page 54

Problems in New Zealand's freshwater fisheries are somewhat simplified by the relatively small number of species involved. The native freshwater fish fauna is limited to rather more than twenty species belonging to six families. With the exception of the eels they are all small and none are of any sporting value. Consequently many other species were introduced from Europe or America in attempts to establish sporting or commercial fisheries. Only three of these have become of widespread sporting or commercial interest. These are the Brown trout (Salmo trutta), the Rainbow trout (S. gairdnerii) and the Quinnat salmon (Oncorhynchus tshawytscha). The limited resources available for freshwater fisheries research have therefore to be concentrated upon these introduced fish and upon three native species. These are the eels Anguilla dieffenbachii and A. australis schmidtii which are of potential commercial value on account of their abundance and relatively large size, and the migratory Galaxias attenuatus which supports the whitebait industry which yielded over 300 tons in 1947.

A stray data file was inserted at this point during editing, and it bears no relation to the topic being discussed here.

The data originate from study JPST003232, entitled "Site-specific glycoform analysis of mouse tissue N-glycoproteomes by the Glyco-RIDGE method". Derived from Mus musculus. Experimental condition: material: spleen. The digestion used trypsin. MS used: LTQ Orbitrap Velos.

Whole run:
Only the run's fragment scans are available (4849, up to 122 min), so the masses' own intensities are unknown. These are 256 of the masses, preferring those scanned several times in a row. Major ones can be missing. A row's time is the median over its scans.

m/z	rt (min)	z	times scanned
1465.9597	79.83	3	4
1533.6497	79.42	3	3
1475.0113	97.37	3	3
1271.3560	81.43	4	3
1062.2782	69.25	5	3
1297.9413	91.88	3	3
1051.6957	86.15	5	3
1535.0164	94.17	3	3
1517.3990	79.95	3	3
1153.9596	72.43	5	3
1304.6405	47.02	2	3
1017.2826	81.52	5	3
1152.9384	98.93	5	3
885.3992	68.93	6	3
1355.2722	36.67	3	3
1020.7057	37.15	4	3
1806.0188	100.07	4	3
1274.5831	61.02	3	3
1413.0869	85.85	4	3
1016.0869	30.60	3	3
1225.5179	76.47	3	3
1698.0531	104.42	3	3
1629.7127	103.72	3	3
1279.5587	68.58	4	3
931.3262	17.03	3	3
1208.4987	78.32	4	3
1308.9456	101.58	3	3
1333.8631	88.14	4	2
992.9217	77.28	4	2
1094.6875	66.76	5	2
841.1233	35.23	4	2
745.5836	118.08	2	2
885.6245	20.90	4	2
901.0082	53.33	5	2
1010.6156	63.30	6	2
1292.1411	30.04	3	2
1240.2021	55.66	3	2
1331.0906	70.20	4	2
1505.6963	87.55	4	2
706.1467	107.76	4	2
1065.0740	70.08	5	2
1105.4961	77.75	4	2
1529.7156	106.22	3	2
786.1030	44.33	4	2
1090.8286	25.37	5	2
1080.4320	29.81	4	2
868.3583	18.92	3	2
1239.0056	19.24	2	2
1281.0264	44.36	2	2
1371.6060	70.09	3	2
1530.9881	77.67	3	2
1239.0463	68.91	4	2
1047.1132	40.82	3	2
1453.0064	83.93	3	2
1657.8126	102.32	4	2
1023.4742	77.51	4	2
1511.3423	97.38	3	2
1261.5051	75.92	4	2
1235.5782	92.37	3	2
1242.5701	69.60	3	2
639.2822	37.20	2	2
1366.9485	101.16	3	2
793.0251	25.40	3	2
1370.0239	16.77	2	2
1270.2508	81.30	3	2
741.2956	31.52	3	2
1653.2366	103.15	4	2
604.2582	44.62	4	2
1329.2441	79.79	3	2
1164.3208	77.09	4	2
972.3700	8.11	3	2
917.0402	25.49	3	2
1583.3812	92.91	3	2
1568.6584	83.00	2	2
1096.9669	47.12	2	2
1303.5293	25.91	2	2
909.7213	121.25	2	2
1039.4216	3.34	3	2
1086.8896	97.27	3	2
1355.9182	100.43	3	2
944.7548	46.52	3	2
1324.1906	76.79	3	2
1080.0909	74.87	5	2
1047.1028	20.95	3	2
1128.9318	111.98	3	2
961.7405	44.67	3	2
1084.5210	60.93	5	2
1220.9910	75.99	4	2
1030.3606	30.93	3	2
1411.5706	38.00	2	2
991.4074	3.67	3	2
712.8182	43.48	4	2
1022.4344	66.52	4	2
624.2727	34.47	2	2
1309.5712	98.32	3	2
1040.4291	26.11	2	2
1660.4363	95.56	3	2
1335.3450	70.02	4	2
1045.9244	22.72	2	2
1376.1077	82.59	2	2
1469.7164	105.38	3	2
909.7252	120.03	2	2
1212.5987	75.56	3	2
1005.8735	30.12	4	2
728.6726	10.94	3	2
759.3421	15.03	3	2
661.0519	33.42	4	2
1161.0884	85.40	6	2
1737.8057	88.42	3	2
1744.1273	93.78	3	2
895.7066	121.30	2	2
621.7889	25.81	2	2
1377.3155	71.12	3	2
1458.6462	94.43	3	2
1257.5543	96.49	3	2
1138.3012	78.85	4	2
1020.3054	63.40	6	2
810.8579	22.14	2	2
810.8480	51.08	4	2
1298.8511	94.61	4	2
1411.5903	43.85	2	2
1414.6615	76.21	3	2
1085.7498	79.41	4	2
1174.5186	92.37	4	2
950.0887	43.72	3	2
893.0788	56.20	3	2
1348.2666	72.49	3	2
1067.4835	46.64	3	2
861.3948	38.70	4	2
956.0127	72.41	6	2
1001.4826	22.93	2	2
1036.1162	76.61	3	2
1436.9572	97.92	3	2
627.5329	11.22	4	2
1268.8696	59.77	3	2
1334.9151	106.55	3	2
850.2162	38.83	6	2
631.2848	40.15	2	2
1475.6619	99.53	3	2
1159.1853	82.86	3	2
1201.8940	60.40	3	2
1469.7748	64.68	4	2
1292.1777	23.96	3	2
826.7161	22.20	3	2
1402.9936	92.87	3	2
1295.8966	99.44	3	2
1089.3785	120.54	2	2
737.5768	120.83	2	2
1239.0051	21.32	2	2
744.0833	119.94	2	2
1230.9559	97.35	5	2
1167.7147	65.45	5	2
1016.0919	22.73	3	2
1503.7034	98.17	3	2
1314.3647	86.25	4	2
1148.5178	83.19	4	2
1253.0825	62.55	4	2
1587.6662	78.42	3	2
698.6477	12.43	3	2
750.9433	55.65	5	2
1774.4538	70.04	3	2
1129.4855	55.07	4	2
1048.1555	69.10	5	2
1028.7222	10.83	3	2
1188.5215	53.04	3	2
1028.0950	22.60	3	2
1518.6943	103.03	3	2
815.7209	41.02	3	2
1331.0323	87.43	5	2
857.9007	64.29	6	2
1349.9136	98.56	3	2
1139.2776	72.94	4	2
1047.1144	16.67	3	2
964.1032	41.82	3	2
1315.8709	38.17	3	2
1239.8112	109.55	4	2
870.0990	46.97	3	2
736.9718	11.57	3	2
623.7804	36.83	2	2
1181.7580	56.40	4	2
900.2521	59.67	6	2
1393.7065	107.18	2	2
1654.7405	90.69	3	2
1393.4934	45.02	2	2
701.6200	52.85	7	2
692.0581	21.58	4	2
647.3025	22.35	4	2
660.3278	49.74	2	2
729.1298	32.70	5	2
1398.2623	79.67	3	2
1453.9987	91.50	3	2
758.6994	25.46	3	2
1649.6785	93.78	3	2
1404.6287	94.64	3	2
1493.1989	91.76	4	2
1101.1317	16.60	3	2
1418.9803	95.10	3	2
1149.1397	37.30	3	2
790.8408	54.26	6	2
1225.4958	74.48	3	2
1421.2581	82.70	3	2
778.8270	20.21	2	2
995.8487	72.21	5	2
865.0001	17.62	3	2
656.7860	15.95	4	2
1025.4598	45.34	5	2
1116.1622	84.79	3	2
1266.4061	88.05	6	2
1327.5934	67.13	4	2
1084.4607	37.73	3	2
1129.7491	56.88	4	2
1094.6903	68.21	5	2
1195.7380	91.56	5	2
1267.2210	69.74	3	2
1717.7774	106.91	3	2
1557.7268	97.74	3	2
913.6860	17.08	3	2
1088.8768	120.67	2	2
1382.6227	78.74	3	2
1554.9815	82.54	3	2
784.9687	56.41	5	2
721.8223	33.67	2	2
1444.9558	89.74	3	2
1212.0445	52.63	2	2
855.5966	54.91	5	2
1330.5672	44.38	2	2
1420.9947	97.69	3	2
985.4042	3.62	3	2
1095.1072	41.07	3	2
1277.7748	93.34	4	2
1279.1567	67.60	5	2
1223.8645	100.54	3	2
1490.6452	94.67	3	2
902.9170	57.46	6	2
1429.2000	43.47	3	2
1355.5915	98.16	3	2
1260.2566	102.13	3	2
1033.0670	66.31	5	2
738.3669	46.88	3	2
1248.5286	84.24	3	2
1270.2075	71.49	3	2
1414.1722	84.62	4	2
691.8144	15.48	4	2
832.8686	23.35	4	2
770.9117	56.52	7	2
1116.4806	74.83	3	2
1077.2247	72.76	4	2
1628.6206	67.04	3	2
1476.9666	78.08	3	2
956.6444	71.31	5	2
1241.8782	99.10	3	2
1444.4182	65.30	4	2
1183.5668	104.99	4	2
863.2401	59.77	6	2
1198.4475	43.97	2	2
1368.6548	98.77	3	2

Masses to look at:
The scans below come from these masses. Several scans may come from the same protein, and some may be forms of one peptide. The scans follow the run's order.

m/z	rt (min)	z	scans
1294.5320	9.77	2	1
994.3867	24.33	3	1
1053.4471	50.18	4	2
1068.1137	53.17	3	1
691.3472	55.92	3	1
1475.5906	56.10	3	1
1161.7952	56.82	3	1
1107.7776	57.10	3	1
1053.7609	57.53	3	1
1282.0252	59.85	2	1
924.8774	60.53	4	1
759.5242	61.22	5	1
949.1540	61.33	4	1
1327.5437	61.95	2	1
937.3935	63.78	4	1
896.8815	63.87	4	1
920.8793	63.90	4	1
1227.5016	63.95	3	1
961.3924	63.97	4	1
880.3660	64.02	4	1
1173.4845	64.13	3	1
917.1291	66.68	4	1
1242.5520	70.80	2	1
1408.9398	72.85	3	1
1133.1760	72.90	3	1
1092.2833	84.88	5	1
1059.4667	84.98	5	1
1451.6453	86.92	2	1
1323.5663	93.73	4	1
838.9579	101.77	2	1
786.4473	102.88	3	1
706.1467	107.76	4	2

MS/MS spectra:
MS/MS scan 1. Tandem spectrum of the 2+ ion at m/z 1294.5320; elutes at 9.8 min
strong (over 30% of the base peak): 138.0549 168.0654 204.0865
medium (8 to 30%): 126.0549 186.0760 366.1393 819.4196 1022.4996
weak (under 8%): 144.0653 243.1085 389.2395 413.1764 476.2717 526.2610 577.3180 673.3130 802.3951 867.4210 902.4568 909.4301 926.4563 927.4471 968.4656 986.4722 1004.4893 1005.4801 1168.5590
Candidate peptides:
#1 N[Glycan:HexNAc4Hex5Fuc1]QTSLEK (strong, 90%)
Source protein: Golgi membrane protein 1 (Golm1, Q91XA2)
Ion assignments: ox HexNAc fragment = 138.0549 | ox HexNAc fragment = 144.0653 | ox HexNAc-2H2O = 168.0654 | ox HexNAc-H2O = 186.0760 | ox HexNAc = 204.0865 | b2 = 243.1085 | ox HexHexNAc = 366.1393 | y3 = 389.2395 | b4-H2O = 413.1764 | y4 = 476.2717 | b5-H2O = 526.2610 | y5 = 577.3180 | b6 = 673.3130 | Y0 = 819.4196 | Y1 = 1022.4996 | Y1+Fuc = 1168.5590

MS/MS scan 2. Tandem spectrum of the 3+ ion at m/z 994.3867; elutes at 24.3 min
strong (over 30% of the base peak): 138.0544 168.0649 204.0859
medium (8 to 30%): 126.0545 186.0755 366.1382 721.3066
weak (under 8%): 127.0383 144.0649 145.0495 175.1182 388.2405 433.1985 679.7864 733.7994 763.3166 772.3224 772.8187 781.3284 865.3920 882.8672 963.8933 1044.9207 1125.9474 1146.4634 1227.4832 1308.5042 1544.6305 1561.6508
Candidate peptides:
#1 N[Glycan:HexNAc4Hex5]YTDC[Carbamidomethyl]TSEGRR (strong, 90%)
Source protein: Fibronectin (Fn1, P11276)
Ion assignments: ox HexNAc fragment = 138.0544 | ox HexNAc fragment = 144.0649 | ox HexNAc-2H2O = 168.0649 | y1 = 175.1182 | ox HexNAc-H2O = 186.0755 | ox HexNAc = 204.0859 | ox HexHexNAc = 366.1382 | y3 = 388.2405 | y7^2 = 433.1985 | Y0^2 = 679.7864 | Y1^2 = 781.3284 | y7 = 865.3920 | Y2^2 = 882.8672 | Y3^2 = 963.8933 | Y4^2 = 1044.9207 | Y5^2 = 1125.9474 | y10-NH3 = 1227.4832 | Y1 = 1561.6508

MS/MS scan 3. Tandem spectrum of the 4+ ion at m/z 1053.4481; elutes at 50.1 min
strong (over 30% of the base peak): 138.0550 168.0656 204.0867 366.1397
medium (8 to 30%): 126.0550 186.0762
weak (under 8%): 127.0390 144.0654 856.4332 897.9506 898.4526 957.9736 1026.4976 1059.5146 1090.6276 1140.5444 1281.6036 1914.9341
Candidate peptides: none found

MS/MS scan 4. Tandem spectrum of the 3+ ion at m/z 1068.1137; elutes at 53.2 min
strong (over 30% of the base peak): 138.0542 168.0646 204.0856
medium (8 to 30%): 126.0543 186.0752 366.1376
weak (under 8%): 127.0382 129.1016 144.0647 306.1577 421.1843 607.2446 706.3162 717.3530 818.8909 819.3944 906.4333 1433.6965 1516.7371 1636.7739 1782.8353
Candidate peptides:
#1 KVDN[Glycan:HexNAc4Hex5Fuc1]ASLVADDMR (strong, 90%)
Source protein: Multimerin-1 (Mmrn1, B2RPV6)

Fisheries biology is fundamentally a branch of quantitative ecology, being concerned with determining the factors which control the output of the fisheries, and, where possible, with finding means of maintaining it at the highest possible level. This requires in the first place a knowledge of the fundamental biology of the species concerned, including particularly their systematics, distribution and migrations, rate of growth, reproduction, predators, and feeding habits. These provide a basis from which research can be undertaken on the quantitative effects of these various factors upon the population and the correlation between them and the crop taken by man. The introduced fish of New Zealand have been the subject of much research both in their native lands and in other countries to which they have been introduced, and consequently general knowledge of their biology is well–advanced. In these circumstances the problems concerning these fish which are of greatest interest are those produced by local conditions and those involving the quantitative relations between the fish populations and their environment.